}

A JK THROUGH 12 INDEPENDENT SCHOOL IN CHARLOTTE, NC

1941

 

Football players running with American flag

 

A week ago, on the eve of the 20th anniversary of 9/11, a special moment occurred among a group of teenage boys born several years after 2001. Here is the backstory behind the above photo and the beaming smile on the face of senior Emmanual Omari, who goes by Omari.

Omari joined the Country Day community this year, and since day one he has made an impact in the Upper School with both his intellect (he moved from 11th to 12th grade his first week) and his enthusiasm for school life. He wanted to be part of the varsity football team, so Coach Drew Witman found a spot for Omari as team manager.

In the team meeting before the September 10 game, Coach Witman told the players how the team would honor September 11 before the game by running out of the stadium with an American flag. “Omari raised his hand in the meeting, not to ask a question but to volunteer to carry the flag,” explained Coach Witman. “As I went on with my pregame speech, I remembered the conversation that Omari and I had the first time I met him just a month ago.

Omari joined the Country Day community this year as part of the Kennedy-Lugar Youth Exchange and Study Program (YES). The YES program was established by Congress in 2002 in response to the events of September 11, 2001. High school students from countries with significant Muslim populations live and study for an academic year in the United States.

“I spoke to Max Dawson, the player who was going to run with the flag, and I told him about Omari’s story. He went right to Omari and invited him to hold the flag alongside him as they entered the stadium and ran the through the banner.”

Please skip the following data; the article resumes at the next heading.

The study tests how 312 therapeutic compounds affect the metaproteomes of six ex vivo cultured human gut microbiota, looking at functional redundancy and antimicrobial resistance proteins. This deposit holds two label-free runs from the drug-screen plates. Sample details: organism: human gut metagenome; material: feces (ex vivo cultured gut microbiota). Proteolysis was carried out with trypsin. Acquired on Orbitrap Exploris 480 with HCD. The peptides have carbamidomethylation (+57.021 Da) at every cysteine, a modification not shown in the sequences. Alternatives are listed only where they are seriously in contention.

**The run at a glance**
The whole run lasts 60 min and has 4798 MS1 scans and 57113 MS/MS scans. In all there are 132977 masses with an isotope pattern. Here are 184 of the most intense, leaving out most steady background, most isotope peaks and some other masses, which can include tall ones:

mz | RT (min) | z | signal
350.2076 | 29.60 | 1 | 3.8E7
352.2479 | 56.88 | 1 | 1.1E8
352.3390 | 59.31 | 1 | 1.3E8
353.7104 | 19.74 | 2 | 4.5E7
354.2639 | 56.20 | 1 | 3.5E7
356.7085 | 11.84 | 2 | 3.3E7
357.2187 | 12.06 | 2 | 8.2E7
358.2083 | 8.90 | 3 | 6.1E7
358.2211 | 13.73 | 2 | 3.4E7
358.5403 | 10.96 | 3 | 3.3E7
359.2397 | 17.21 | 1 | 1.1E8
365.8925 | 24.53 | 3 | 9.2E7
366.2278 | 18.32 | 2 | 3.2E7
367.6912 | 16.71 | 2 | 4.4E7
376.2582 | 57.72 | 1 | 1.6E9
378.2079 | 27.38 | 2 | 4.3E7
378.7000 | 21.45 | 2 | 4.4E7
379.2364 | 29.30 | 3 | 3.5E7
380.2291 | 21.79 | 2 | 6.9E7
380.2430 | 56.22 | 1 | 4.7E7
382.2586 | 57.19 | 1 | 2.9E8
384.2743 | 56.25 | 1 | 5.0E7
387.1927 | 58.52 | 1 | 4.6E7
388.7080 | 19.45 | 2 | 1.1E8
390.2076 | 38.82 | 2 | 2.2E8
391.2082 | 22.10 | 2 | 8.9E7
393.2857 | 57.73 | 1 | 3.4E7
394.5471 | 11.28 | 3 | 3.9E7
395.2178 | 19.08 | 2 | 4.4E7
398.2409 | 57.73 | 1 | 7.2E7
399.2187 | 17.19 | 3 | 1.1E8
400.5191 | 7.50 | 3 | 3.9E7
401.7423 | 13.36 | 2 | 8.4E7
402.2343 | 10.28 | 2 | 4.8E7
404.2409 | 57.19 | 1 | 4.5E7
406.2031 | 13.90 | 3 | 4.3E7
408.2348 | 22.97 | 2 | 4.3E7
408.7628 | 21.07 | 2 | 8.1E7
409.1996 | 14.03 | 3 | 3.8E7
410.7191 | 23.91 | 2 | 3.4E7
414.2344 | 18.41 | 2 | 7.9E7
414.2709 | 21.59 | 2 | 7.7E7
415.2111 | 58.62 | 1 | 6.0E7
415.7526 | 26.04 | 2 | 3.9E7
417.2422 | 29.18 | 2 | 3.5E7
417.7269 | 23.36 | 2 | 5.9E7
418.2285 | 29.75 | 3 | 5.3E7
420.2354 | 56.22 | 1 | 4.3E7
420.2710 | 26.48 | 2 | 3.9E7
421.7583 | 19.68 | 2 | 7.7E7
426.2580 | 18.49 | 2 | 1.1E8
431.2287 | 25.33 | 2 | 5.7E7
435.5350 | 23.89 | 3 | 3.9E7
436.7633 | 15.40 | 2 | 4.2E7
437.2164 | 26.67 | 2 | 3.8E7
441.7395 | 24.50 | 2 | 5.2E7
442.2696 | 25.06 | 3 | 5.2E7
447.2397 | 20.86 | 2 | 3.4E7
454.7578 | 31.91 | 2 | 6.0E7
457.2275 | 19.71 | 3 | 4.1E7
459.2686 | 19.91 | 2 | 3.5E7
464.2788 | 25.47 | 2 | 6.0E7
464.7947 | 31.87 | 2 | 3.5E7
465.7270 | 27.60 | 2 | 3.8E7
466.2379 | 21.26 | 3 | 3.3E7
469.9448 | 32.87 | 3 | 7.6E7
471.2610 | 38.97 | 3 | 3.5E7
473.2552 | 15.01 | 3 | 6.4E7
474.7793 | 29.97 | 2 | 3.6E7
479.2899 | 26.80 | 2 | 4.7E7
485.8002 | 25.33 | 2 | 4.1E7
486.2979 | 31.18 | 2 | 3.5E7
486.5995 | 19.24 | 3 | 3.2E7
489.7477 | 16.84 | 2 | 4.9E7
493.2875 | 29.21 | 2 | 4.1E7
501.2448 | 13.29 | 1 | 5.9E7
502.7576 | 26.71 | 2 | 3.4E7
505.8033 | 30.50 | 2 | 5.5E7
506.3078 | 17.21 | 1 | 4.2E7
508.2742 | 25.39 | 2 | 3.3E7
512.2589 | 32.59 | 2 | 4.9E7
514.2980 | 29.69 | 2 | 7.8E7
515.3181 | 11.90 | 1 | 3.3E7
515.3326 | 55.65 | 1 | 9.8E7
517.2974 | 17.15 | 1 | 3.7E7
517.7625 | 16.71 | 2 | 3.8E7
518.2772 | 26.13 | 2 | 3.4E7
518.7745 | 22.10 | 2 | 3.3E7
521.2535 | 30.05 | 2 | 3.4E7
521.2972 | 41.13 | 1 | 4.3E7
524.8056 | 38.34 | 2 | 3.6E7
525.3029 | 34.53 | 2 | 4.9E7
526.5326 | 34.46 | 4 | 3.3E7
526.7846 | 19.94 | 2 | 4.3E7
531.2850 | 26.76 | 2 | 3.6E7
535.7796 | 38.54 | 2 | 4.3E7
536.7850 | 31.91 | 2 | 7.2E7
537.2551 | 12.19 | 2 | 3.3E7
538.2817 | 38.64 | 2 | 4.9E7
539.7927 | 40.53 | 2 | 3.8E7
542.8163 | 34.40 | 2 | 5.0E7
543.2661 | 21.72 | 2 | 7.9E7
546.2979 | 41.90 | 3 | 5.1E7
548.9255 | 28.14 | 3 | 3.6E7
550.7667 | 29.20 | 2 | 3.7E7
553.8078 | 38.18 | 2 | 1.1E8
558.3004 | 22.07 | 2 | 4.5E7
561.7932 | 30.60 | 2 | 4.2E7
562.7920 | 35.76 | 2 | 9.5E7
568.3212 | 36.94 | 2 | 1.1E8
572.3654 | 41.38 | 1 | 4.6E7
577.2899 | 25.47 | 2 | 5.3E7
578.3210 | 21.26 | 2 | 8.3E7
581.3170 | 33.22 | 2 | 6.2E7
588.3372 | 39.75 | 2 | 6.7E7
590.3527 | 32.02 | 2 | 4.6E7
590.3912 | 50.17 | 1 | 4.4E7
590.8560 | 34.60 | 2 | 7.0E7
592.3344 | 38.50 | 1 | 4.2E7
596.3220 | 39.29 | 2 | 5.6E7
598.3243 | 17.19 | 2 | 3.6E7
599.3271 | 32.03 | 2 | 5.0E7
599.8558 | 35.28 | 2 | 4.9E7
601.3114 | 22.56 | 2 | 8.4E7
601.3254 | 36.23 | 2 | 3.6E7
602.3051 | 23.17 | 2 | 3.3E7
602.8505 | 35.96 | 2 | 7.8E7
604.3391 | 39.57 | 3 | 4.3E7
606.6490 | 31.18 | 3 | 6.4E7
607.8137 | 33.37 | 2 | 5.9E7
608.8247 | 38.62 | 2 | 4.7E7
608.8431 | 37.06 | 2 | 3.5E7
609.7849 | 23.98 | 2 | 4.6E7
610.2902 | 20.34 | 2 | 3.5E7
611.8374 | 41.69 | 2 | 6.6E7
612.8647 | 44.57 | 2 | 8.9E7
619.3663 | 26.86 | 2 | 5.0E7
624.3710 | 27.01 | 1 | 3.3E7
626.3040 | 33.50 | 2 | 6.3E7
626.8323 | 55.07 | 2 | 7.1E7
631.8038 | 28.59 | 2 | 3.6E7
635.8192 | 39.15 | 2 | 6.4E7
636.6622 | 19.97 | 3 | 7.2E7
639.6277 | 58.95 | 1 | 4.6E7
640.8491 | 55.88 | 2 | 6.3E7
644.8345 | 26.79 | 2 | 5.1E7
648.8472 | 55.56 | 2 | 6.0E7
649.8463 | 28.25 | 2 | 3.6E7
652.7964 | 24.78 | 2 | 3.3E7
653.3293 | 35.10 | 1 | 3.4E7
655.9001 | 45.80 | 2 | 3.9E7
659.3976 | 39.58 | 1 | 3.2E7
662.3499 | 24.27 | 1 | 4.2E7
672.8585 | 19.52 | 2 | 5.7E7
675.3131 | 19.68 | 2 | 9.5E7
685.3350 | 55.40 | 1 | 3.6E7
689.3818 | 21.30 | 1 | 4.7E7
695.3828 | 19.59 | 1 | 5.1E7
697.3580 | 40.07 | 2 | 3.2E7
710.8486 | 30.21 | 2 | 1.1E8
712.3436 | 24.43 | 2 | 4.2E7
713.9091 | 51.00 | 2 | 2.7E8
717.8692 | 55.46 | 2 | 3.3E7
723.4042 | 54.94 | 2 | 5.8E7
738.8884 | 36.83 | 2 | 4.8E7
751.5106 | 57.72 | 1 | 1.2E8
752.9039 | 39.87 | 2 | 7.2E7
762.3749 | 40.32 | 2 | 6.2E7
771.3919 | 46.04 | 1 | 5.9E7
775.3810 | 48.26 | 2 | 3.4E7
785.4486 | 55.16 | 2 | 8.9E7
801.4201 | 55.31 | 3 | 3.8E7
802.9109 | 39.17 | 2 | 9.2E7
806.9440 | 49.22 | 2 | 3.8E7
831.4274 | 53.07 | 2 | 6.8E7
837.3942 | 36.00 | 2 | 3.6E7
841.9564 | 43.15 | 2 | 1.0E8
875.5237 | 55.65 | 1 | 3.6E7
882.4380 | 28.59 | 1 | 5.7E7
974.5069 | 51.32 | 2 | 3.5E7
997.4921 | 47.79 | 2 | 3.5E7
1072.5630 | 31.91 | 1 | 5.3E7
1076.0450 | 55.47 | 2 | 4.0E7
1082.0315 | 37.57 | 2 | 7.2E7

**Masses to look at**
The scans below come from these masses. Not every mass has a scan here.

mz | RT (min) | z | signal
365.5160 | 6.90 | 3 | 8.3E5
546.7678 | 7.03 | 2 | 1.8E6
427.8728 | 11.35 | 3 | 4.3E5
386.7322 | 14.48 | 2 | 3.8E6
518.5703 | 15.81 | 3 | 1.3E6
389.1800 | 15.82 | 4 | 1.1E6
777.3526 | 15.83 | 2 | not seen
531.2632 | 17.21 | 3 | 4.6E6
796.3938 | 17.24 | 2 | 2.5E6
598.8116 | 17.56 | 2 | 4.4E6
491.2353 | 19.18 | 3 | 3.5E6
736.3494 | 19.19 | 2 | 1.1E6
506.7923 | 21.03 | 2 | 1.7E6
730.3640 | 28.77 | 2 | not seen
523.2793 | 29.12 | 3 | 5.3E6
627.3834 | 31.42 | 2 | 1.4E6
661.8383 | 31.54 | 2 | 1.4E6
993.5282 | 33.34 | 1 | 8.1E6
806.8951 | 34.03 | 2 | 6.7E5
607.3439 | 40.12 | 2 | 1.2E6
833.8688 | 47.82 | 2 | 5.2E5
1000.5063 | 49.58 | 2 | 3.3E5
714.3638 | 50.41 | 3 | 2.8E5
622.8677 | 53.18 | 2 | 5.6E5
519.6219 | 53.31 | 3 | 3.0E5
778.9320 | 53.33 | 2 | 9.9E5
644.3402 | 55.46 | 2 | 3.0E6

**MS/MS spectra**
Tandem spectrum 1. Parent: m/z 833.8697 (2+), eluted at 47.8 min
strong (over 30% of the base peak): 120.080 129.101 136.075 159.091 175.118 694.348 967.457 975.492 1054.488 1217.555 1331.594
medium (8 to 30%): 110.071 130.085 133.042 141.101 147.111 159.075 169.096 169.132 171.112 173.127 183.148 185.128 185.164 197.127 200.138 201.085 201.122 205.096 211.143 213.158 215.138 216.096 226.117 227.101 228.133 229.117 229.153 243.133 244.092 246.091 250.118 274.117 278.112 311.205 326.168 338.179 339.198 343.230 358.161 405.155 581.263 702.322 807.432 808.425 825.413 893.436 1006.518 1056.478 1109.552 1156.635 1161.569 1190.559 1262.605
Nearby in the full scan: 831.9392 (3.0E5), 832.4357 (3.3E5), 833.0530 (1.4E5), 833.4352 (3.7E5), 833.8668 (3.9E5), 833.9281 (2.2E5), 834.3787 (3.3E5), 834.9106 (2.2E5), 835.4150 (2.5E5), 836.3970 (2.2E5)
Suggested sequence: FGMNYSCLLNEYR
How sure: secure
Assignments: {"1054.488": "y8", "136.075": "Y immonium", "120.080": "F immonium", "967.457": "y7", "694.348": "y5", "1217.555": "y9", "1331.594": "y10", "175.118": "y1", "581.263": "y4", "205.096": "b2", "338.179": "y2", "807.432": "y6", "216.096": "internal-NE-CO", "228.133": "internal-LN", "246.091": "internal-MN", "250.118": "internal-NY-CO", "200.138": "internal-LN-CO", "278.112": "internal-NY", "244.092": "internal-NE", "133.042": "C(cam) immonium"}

Photo of flag at half mast in front of Levine Building

 

On September 11, the school shared this Facebook post and several former faculty members shared their remembrances.

I will never forget the profound feeling of pride I felt in our school for the compassionate, loving, professional way our young people were navigated through that darkest of days.

 –Linda Wolf

  

Poetry spelled out

Here is an excerpt from Warren Sepkowitz, Head of Middle School, in his weekly message to parents:

As I have done each year since I arrived in 2010, I speak to the students about the remembrance of those who died on September 11. Not simply those who died on that day, but I remind the students that these people had parents, spouses, children, grandchildren, grandparents, siblings, friends…The loss was more expansive than simply 3,000 people. I speak about the courage of first responders who did all they could to rescue and or prevent further loss in NYC, DC, and Pennsylvania. I remind them how important their education is and the sacrifices you and their grandparents have made for them, so that they can learn how to do the right thing and help others. Then, we end with some time for silence to honor and to remember. On the afternoon of September 11, 2001, current English teacher Ian Dennis, who continues to teach 8th grade English, had his students write poetry that afternoon on what they were feeling. He shared those poems with his current students to process 9/11. Here are some of those poems from 20 years ago from 8th graders at Country Day:

Yesterday
Land of the Free
Terror Struck Home